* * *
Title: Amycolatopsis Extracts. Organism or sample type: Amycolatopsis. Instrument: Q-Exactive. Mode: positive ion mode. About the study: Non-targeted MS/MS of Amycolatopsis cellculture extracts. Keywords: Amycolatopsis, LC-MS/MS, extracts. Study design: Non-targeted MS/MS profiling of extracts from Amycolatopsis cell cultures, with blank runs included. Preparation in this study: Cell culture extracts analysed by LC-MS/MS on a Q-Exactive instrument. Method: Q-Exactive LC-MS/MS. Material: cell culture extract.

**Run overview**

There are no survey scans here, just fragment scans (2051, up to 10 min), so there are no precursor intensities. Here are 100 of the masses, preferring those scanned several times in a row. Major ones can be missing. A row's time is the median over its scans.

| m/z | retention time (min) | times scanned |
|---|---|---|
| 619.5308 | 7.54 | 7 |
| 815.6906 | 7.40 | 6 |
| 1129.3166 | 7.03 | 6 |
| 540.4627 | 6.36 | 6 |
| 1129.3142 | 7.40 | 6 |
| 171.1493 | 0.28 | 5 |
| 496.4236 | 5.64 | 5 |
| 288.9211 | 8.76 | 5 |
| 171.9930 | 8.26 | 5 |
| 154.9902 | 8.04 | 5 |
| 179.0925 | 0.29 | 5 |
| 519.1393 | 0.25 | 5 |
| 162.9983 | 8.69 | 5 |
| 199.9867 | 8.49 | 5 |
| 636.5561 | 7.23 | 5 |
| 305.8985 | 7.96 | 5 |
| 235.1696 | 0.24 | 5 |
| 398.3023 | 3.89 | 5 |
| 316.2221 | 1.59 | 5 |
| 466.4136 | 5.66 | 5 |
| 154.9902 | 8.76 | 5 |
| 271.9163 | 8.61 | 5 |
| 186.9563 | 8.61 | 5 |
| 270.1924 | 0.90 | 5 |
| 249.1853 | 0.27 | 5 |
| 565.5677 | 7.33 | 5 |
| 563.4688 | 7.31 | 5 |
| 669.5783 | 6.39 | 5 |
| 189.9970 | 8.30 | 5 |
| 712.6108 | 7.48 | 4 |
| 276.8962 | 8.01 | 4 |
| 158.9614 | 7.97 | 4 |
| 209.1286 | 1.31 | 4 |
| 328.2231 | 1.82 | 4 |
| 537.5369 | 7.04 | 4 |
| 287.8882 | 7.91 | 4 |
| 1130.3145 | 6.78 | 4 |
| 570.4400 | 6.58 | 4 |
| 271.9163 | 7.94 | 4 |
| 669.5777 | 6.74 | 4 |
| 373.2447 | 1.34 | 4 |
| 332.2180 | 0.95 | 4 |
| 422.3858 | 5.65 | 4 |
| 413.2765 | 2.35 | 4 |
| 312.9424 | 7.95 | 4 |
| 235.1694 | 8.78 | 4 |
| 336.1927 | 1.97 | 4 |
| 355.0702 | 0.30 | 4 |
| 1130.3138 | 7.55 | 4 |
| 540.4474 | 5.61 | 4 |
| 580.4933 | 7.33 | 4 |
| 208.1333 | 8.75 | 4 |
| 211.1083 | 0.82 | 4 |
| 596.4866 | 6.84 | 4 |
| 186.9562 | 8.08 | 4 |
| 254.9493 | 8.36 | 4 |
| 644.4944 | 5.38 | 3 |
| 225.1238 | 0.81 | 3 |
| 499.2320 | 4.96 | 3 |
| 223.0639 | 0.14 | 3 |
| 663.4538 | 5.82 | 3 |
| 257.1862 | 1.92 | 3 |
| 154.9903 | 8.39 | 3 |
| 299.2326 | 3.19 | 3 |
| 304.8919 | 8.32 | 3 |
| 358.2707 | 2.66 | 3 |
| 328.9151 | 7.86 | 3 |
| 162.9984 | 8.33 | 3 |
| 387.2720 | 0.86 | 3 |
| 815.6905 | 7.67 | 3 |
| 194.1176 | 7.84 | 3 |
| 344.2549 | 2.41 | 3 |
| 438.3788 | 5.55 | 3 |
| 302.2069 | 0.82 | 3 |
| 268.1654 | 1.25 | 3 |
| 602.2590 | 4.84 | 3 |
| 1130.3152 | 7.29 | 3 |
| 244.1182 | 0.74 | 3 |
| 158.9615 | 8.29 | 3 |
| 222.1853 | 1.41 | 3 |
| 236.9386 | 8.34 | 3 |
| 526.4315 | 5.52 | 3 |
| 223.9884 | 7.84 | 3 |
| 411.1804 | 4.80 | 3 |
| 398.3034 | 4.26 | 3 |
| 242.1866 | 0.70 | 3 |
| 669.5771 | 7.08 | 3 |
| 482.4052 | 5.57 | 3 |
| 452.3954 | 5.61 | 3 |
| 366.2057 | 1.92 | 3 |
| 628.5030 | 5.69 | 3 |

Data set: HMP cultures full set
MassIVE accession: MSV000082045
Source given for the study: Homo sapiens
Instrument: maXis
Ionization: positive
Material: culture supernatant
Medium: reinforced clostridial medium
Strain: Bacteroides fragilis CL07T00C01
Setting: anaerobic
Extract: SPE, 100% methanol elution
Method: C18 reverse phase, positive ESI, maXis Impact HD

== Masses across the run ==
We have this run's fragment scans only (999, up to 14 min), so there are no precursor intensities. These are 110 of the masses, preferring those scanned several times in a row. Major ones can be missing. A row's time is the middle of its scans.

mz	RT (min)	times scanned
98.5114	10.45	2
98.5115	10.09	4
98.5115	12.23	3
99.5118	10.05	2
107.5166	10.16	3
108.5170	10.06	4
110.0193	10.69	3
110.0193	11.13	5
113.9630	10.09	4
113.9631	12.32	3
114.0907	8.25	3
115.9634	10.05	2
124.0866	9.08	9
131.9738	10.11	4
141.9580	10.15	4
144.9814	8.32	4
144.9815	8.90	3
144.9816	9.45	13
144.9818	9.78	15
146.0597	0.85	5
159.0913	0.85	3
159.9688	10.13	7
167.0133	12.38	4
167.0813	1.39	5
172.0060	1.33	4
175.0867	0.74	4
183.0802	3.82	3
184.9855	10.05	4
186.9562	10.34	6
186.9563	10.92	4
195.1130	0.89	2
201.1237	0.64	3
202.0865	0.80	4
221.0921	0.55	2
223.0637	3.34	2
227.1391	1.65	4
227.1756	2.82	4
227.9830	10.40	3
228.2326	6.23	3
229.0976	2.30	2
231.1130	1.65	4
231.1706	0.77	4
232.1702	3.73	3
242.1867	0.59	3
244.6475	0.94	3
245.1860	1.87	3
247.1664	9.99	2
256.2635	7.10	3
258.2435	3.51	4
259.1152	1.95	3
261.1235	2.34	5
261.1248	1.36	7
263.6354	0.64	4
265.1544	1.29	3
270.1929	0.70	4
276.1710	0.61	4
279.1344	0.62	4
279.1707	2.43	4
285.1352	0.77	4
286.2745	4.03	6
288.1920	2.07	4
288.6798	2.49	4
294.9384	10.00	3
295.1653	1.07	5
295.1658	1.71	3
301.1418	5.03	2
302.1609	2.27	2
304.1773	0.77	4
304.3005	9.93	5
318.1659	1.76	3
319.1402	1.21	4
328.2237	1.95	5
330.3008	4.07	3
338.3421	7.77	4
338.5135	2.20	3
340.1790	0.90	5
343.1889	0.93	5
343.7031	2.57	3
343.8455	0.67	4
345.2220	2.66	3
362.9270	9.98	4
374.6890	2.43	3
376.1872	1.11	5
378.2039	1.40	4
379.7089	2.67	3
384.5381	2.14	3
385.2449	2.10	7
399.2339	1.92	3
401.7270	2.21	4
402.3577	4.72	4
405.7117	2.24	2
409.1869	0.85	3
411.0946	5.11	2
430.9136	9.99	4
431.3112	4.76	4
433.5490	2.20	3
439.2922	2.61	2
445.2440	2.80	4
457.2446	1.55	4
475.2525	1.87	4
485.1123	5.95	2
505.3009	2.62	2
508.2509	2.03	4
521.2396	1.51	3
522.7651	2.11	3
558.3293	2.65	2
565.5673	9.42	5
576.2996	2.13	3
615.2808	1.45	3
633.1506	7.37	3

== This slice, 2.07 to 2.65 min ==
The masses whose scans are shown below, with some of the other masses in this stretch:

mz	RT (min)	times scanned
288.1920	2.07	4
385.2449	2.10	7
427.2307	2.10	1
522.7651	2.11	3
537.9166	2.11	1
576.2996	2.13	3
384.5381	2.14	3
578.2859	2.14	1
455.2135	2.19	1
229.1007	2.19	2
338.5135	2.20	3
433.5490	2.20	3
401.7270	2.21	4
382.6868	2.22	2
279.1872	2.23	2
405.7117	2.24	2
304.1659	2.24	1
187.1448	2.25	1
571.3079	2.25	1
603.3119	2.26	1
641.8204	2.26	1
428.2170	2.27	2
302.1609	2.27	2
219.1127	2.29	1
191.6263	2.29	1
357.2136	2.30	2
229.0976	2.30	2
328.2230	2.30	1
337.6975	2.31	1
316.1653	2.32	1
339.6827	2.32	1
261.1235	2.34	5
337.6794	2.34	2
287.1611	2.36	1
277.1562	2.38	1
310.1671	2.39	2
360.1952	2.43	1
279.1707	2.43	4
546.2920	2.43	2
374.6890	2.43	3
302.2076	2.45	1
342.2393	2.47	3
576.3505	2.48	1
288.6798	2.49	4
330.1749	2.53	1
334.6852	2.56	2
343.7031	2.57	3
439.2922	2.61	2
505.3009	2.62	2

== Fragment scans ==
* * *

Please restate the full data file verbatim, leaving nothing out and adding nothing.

Title: Amycolatopsis Extracts. Organism or sample type: Amycolatopsis. Instrument: Q-Exactive. Mode: positive ion mode. About the study: Non-targeted MS/MS of Amycolatopsis cellculture extracts. Keywords: Amycolatopsis, LC-MS/MS, extracts. Study design: Non-targeted MS/MS profiling of extracts from Amycolatopsis cell cultures, with blank runs included. Preparation in this study: Cell culture extracts analysed by LC-MS/MS on a Q-Exactive instrument. Method: Q-Exactive LC-MS/MS. Material: cell culture extract.

**Run overview**

There are no survey scans here, just fragment scans (2051, up to 10 min), so there are no precursor intensities. Here are 100 of the masses, preferring those scanned several times in a row. Major ones can be missing. A row's time is the median over its scans.

| m/z | retention time (min) | times scanned |
|---|---|---|
| 619.5308 | 7.54 | 7 |
| 815.6906 | 7.40 | 6 |
| 1129.3166 | 7.03 | 6 |
| 540.4627 | 6.36 | 6 |
| 1129.3142 | 7.40 | 6 |
| 171.1493 | 0.28 | 5 |
| 496.4236 | 5.64 | 5 |
| 288.9211 | 8.76 | 5 |
| 171.9930 | 8.26 | 5 |
| 154.9902 | 8.04 | 5 |
| 179.0925 | 0.29 | 5 |
| 519.1393 | 0.25 | 5 |
| 162.9983 | 8.69 | 5 |
| 199.9867 | 8.49 | 5 |
| 636.5561 | 7.23 | 5 |
| 305.8985 | 7.96 | 5 |
| 235.1696 | 0.24 | 5 |
| 398.3023 | 3.89 | 5 |
| 316.2221 | 1.59 | 5 |
| 466.4136 | 5.66 | 5 |
| 154.9902 | 8.76 | 5 |
| 271.9163 | 8.61 | 5 |
| 186.9563 | 8.61 | 5 |
| 270.1924 | 0.90 | 5 |
| 249.1853 | 0.27 | 5 |
| 565.5677 | 7.33 | 5 |
| 563.4688 | 7.31 | 5 |
| 669.5783 | 6.39 | 5 |
| 189.9970 | 8.30 | 5 |
| 712.6108 | 7.48 | 4 |
| 276.8962 | 8.01 | 4 |
| 158.9614 | 7.97 | 4 |
| 209.1286 | 1.31 | 4 |
| 328.2231 | 1.82 | 4 |
| 537.5369 | 7.04 | 4 |
| 287.8882 | 7.91 | 4 |
| 1130.3145 | 6.78 | 4 |
| 570.4400 | 6.58 | 4 |
| 271.9163 | 7.94 | 4 |
| 669.5777 | 6.74 | 4 |
| 373.2447 | 1.34 | 4 |
| 332.2180 | 0.95 | 4 |
| 422.3858 | 5.65 | 4 |
| 413.2765 | 2.35 | 4 |
| 312.9424 | 7.95 | 4 |
| 235.1694 | 8.78 | 4 |
| 336.1927 | 1.97 | 4 |
| 355.0702 | 0.30 | 4 |
| 1130.3138 | 7.55 | 4 |
| 540.4474 | 5.61 | 4 |
| 580.4933 | 7.33 | 4 |
| 208.1333 | 8.75 | 4 |
| 211.1083 | 0.82 | 4 |
| 596.4866 | 6.84 | 4 |
| 186.9562 | 8.08 | 4 |
| 254.9493 | 8.36 | 4 |
| 644.4944 | 5.38 | 3 |
| 225.1238 | 0.81 | 3 |
| 499.2320 | 4.96 | 3 |
| 223.0639 | 0.14 | 3 |
| 663.4538 | 5.82 | 3 |
| 257.1862 | 1.92 | 3 |
| 154.9903 | 8.39 | 3 |
| 299.2326 | 3.19 | 3 |
| 304.8919 | 8.32 | 3 |
| 358.2707 | 2.66 | 3 |
| 328.9151 | 7.86 | 3 |
| 162.9984 | 8.33 | 3 |
| 387.2720 | 0.86 | 3 |
| 815.6905 | 7.67 | 3 |
| 194.1176 | 7.84 | 3 |
| 344.2549 | 2.41 | 3 |
| 438.3788 | 5.55 | 3 |
| 302.2069 | 0.82 | 3 |
| 268.1654 | 1.25 | 3 |
| 602.2590 | 4.84 | 3 |
| 1130.3152 | 7.29 | 3 |
| 244.1182 | 0.74 | 3 |
| 158.9615 | 8.29 | 3 |
| 222.1853 | 1.41 | 3 |
| 236.9386 | 8.34 | 3 |
| 526.4315 | 5.52 | 3 |
| 223.9884 | 7.84 | 3 |
| 411.1804 | 4.80 | 3 |
| 398.3034 | 4.26 | 3 |
| 242.1866 | 0.70 | 3 |
| 669.5771 | 7.08 | 3 |
| 482.4052 | 5.57 | 3 |
| 452.3954 | 5.61 | 3 |
| 366.2057 | 1.92 | 3 |
| 628.5030 | 5.69 | 3 |

Data set: HMP cultures full set
MassIVE accession: MSV000082045
Source given for the study: Homo sapiens
Instrument: maXis
Ionization: positive
Material: culture supernatant
Medium: reinforced clostridial medium
Strain: Bacteroides fragilis CL07T00C01
Setting: anaerobic
Extract: SPE, 100% methanol elution
Method: C18 reverse phase, positive ESI, maXis Impact HD

== Masses across the run ==
We have this run's fragment scans only (999, up to 14 min), so there are no precursor intensities. These are 110 of the masses, preferring those scanned several times in a row. Major ones can be missing. A row's time is the middle of its scans.

mz	RT (min)	times scanned
98.5114	10.45	2
98.5115	10.09	4
98.5115	12.23	3
99.5118	10.05	2
107.5166	10.16	3
108.5170	10.06	4
110.0193	10.69	3
110.0193	11.13	5
113.9630	10.09	4
113.9631	12.32	3
114.0907	8.25	3
115.9634	10.05	2
124.0866	9.08	9
131.9738	10.11	4
141.9580	10.15	4
144.9814	8.32	4
144.9815	8.90	3
144.9816	9.45	13
144.9818	9.78	15
146.0597	0.85	5
159.0913	0.85	3
159.9688	10.13	7
167.0133	12.38	4
167.0813	1.39	5
172.0060	1.33	4
175.0867	0.74	4
183.0802	3.82	3
184.9855	10.05	4
186.9562	10.34	6
186.9563	10.92	4
195.1130	0.89	2
201.1237	0.64	3
202.0865	0.80	4
221.0921	0.55	2
223.0637	3.34	2
227.1391	1.65	4
227.1756	2.82	4
227.9830	10.40	3
228.2326	6.23	3
229.0976	2.30	2
231.1130	1.65	4
231.1706	0.77	4
232.1702	3.73	3
242.1867	0.59	3
244.6475	0.94	3
245.1860	1.87	3
247.1664	9.99	2
256.2635	7.10	3
258.2435	3.51	4
259.1152	1.95	3
261.1235	2.34	5
261.1248	1.36	7
263.6354	0.64	4
265.1544	1.29	3
270.1929	0.70	4
276.1710	0.61	4
279.1344	0.62	4
279.1707	2.43	4
285.1352	0.77	4
286.2745	4.03	6
288.1920	2.07	4
288.6798	2.49	4
294.9384	10.00	3
295.1653	1.07	5
295.1658	1.71	3
301.1418	5.03	2
302.1609	2.27	2
304.1773	0.77	4
304.3005	9.93	5
318.1659	1.76	3
319.1402	1.21	4
328.2237	1.95	5
330.3008	4.07	3
338.3421	7.77	4
338.5135	2.20	3
340.1790	0.90	5
343.1889	0.93	5
343.7031	2.57	3
343.8455	0.67	4
345.2220	2.66	3
362.9270	9.98	4
374.6890	2.43	3
376.1872	1.11	5
378.2039	1.40	4
379.7089	2.67	3
384.5381	2.14	3
385.2449	2.10	7
399.2339	1.92	3
401.7270	2.21	4
402.3577	4.72	4
405.7117	2.24	2
409.1869	0.85	3
411.0946	5.11	2
430.9136	9.99	4
431.3112	4.76	4
433.5490	2.20	3
439.2922	2.61	2
445.2440	2.80	4
457.2446	1.55	4
475.2525	1.87	4
485.1123	5.95	2
505.3009	2.62	2
508.2509	2.03	4
521.2396	1.51	3
522.7651	2.11	3
558.3293	2.65	2
565.5673	9.42	5
576.2996	2.13	3
615.2808	1.45	3
633.1506	7.37	3

== This slice, 2.07 to 2.65 min ==
The masses whose scans are shown below, with some of the other masses in this stretch:

mz	RT (min)	times scanned
288.1920	2.07	4
385.2449	2.10	7
427.2307	2.10	1
522.7651	2.11	3
537.9166	2.11	1
576.2996	2.13	3
384.5381	2.14	3
578.2859	2.14	1
455.2135	2.19	1
229.1007	2.19	2
338.5135	2.20	3
433.5490	2.20	3
401.7270	2.21	4
382.6868	2.22	2
279.1872	2.23	2
405.7117	2.24	2
304.1659	2.24	1
187.1448	2.25	1
571.3079	2.25	1
603.3119	2.26	1
641.8204	2.26	1
428.2170	2.27	2
302.1609	2.27	2
219.1127	2.29	1
191.6263	2.29	1
357.2136	2.30	2
229.0976	2.30	2
328.2230	2.30	1
337.6975	2.31	1
316.1653	2.32	1
339.6827	2.32	1
261.1235	2.34	5
337.6794	2.34	2
287.1611	2.36	1
277.1562	2.38	1
310.1671	2.39	2
360.1952	2.43	1
279.1707	2.43	4
546.2920	2.43	2
374.6890	2.43	3
302.2076	2.45	1
342.2393	2.47	3
576.3505	2.48	1
288.6798	2.49	4
330.1749	2.53	1
334.6852	2.56	2
343.7031	2.57	3
439.2922	2.61	2
505.3009	2.62	2

== Fragment scans ==